Repechage – lost by TF to Krisztian Kecskemeti (Hungary), 9-0 – After the Hungarian got a point from passivity midway through the first half, Kecskemeti used a gut wrench for four points and then added another gut for two. The game ended at the first-half buzzer when the Hungarian blocked a takedown attempt from Hafizov.
63,000/138.5lbs – Sam Jones (Rockford, Mich./New York AC) – dnp
Prelim – lost to Neeraj Neeraj (India), 4-0 – Jones, who replaced Final X winner Jesse Thielke in what would be his second world championships, gave up a passivity point and a two-point gut at 4:42 to the Indian, who added an out with 2:28 to go. the game. Jones was knocked out when Neeraj lost his next match.
67,000/147.5 lbs – Alex Sancho (Colorado Springs, Colo./WCAP Army) – dnp
Prelim – won by TF against Norva Bukasa (Congo), 9-0 – Shortly after earning a passivity point, the American used a pair of guts to post two four-point streaks, the second coming with 1:17 left in the first half.
1st round – lost to Parviz Nasibov (Ukraine), 5-0 – Nasibov, the 2020 Olympic silver medalist, scored all of his points in the first period, including a gutting four-pointer with 26 seconds left before intermission. Sancho was knocked out when Nasibov lost his next game.
72,000/158.5lbs – Benji Peak (Marquette, Mich./MNU-OTS/Sunkist Kids), dnp
Prelim – lost to Robert Fritsch (Hungary), 3-1 – Competing in his first Worlds, Peak took a 1-0 lead on a passivity point before the Hungarian used a throwout and one out in the final two minutes. Peak was eliminated when Fritsch lost his next match.
77k/169.5lbs – Kamal Bey (Colorado Springs, CO/WCAP Army) – dnp
Prelim – lost to Viktor Nemes (Serbia), 4-0 – Nemes, the 2017 world champion, ended the American’s stint in Serbia when he scored a pass, one out and one out with two minutes left… then knocked out Bey when he lost their semi-final match.
82k/180.5lbs – Spencer Woods (Colorado Springs, Colo./WCAP Army) – dnp
Preliminary – lost by fall against Chengwu Wang (China), fall 4:01 – The Alaska native, who replaced Final X champion Ben Provisor at Worlds, was actually one point away from scoring a technical fall when Wang used a side fall to defeat Woods with 2:34 left, then pinned it 30 seconds later. Woods had jumped to a 4-0 left on an arm drag before Wang used an arm spin and two guts to lead 6-4. Woods then countered two takedown attempts from the Chinese wrestler and used a reverse gut and a trick arm gut to lead 13-6 late in the first period.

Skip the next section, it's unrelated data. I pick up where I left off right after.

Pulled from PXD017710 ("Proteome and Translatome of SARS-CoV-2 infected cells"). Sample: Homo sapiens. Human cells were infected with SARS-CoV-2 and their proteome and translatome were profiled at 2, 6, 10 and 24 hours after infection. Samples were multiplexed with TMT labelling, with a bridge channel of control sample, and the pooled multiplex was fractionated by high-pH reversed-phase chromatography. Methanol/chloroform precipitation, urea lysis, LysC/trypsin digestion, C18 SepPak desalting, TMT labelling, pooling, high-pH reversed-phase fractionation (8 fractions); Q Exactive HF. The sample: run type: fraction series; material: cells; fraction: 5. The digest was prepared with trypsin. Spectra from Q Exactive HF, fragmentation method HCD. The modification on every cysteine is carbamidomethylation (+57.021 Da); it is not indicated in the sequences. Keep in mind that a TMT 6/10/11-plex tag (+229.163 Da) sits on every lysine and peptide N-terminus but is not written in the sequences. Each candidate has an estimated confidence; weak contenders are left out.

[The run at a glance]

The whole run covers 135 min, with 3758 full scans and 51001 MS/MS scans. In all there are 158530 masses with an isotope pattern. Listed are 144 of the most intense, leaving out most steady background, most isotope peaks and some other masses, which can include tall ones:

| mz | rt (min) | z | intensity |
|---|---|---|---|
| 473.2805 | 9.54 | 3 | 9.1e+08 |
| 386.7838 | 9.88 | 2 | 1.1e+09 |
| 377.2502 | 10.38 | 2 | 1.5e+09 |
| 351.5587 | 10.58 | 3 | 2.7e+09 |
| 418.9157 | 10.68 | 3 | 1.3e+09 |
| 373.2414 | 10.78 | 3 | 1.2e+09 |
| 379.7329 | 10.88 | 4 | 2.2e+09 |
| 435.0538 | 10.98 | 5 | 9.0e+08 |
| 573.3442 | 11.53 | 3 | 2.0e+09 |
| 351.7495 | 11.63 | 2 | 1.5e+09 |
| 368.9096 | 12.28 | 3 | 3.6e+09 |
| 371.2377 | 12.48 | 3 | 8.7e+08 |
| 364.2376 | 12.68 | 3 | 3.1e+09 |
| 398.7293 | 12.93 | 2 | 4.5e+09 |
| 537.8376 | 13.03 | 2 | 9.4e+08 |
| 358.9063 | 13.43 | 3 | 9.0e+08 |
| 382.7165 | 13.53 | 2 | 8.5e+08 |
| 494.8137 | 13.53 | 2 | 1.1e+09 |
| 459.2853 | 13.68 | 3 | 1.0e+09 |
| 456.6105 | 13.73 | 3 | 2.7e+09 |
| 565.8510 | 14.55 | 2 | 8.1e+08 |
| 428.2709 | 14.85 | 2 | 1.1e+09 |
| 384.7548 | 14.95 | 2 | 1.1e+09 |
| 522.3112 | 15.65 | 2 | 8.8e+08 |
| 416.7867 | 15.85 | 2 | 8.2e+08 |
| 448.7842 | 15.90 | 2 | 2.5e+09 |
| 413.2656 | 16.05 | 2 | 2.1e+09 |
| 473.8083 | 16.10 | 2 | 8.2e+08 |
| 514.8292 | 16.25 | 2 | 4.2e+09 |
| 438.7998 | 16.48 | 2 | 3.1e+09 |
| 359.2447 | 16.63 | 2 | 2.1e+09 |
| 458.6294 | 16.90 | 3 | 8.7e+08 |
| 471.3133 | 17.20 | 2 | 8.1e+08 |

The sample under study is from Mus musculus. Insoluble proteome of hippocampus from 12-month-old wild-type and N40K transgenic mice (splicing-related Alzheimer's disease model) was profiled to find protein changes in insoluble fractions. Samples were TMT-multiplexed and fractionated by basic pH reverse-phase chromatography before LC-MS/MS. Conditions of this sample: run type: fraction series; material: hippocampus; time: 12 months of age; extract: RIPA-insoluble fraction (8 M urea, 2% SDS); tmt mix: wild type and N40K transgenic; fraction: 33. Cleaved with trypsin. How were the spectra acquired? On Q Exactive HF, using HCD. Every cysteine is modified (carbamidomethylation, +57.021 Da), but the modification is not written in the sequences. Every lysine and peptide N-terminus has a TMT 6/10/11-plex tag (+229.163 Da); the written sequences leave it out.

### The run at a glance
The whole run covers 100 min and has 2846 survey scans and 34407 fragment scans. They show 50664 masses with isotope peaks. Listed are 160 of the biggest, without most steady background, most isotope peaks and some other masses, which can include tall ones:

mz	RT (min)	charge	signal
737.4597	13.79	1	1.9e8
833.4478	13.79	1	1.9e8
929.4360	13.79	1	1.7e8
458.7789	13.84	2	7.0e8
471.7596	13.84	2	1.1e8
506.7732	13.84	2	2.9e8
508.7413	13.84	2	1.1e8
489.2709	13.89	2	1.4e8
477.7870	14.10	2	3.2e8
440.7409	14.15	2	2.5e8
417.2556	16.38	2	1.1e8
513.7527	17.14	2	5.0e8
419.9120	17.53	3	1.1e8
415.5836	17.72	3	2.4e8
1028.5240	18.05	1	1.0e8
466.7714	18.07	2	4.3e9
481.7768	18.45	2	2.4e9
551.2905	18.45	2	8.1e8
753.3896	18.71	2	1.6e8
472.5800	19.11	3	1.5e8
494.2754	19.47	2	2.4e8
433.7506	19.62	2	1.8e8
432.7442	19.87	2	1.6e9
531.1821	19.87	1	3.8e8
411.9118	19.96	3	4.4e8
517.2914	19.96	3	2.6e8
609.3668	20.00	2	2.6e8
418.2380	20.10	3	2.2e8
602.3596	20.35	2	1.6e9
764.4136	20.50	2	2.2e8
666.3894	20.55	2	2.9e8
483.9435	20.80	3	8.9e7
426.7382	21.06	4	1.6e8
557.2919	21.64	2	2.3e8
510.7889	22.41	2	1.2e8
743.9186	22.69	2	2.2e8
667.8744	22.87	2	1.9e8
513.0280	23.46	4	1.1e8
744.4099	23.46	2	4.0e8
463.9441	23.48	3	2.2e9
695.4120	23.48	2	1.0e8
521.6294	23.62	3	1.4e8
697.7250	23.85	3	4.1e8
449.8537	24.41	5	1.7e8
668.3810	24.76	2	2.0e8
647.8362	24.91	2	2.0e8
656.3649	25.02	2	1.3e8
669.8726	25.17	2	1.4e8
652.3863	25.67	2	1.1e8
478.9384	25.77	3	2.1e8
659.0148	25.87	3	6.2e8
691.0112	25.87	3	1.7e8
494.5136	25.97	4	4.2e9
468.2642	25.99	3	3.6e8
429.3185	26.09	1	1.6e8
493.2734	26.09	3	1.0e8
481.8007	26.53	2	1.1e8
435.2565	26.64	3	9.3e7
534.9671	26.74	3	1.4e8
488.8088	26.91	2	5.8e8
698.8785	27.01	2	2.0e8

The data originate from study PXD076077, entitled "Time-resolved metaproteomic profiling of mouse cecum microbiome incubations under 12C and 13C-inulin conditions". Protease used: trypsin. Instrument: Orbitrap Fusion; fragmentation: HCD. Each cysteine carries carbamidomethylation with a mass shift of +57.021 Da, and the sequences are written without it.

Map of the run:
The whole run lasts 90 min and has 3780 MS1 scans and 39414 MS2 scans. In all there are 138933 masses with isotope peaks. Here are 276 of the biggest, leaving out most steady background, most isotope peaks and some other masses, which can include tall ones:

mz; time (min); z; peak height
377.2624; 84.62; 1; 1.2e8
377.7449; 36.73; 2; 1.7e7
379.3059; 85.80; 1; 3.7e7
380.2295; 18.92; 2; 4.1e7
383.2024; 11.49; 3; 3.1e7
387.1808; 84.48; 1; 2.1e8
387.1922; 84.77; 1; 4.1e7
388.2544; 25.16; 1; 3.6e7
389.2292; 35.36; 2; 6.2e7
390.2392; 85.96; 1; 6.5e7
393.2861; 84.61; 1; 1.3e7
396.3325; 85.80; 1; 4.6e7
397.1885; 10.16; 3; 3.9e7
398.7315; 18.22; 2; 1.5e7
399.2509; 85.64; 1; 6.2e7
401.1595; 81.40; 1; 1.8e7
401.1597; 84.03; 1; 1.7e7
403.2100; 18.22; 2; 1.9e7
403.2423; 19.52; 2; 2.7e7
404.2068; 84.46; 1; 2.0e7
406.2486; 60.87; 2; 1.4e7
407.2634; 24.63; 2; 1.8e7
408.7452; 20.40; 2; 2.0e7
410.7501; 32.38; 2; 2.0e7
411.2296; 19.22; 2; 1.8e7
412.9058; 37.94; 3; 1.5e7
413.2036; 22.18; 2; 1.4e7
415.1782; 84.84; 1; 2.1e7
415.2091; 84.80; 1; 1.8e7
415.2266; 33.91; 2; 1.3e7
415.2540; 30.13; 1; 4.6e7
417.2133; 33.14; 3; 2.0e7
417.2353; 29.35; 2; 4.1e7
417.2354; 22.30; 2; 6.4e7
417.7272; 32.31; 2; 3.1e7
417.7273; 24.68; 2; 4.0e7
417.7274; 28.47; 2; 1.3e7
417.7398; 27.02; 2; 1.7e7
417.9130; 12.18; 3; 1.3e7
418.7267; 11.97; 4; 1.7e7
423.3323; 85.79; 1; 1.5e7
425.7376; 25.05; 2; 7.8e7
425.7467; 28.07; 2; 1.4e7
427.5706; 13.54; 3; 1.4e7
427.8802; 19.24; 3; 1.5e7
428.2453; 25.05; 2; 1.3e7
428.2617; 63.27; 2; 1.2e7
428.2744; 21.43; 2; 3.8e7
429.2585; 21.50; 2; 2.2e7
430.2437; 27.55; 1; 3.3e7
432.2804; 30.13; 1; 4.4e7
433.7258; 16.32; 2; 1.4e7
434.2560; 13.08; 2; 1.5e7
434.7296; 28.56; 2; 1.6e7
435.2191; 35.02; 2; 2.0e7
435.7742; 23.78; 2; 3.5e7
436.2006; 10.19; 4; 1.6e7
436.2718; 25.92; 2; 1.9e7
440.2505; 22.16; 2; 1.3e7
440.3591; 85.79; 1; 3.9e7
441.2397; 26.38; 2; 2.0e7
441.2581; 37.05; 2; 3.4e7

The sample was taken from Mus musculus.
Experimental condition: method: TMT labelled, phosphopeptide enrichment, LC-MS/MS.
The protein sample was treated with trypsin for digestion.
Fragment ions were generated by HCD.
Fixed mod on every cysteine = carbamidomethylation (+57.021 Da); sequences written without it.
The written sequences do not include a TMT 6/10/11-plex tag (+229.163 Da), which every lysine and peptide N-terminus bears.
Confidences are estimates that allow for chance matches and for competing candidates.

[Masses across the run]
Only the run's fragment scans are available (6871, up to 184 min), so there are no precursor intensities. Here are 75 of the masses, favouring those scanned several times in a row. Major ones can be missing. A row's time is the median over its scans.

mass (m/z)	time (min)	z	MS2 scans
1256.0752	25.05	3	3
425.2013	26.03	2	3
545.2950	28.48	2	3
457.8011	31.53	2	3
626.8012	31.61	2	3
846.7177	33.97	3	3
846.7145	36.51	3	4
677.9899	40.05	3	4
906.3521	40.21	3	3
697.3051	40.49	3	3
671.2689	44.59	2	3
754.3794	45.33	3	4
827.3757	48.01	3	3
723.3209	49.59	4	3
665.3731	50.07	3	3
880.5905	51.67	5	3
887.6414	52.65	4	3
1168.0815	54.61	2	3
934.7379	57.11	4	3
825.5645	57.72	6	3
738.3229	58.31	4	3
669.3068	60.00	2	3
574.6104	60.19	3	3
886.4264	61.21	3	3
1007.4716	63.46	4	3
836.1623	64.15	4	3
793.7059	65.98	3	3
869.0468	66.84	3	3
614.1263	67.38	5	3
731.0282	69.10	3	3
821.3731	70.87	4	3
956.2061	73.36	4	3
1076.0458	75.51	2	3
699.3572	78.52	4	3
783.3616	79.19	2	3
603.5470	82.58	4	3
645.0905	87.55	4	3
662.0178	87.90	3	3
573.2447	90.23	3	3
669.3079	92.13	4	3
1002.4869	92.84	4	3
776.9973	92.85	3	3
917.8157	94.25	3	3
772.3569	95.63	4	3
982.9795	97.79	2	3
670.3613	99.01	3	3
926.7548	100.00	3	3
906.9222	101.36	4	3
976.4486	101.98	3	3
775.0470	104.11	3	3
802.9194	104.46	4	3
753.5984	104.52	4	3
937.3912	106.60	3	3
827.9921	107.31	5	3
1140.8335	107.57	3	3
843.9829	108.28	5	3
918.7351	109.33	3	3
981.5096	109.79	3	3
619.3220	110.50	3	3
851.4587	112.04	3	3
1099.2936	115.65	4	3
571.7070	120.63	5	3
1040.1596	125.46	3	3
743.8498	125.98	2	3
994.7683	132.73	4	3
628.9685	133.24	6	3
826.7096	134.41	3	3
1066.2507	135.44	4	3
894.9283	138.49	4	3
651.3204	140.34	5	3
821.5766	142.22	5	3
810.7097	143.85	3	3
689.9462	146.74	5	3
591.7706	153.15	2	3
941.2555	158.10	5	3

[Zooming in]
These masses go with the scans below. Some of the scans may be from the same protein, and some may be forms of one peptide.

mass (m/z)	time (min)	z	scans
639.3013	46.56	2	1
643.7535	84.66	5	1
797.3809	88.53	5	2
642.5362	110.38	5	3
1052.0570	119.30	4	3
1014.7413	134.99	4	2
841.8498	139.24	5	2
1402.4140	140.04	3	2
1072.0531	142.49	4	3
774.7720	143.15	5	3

87k/191.5 lbs – Alan Vera (New York, NY/NYC RTC/New York AC), dnp
Prelim – lost to Haitao Qian (China), 5-3 – Vera, the Cuban immigrant, led 1-0 at the break before Qian used a par-terre advantage on a passivity call to lift and throw Vera off the mat for a 5-1 lead with 2:15 to go. to play. Vera’s last two points came from a strikeout with 49 seconds left.
97,000/213.5 lbs: Braxton Amos (Mineral Wells, WV/Badger RTC/Sunkist Kids) – dnp
Prelim – Dec. Vladlen Kozliuk (Ukraine), 12-6 – Replacing 2021 world bronze medalist G’Angelo Hancock, who retired in the summer after winning the Final X, Amos opened a 6-6 tie on a header with 38 seconds left before closing the score with one arm stuck with 20 seconds left. A counter and headlock gave the college wrestler from Wisconsin a 6-2 lead before the Ukrainian fought off a takedown and a stuck arm with 2:11 left in the fight.
1st round – lost to Beksultan Makhmudov (Kyrgyzstan), 5-2 – Appearing at his fourth world championships, Makhmudov took a 5-0 lead thanks to a passivity point and a pair of wrenches midway through the first period before Amos added a passivity point and exceeding.
130,000/286.5 lbs – Cohlton Schultz (Parker, Colo./Sunkist Kids) – dnp
Prelim – Dec. David Ovasapyan (Armenia), 1-1 –Schultz, the NCAA All-American from Arizona State, won his opener when his run on a passivity call with 2:17 left was the last run scored. Armenia gained a par-terre advantage with 55 seconds left but couldn’t turn the American.
1st round – lost to Oskar Marvik (Norway), 5-0 – The Norwegian, who won world bronze in 2021, had one pass, two outs and one blank throw out Schultz, who was knocked out when Marvik lost his next game.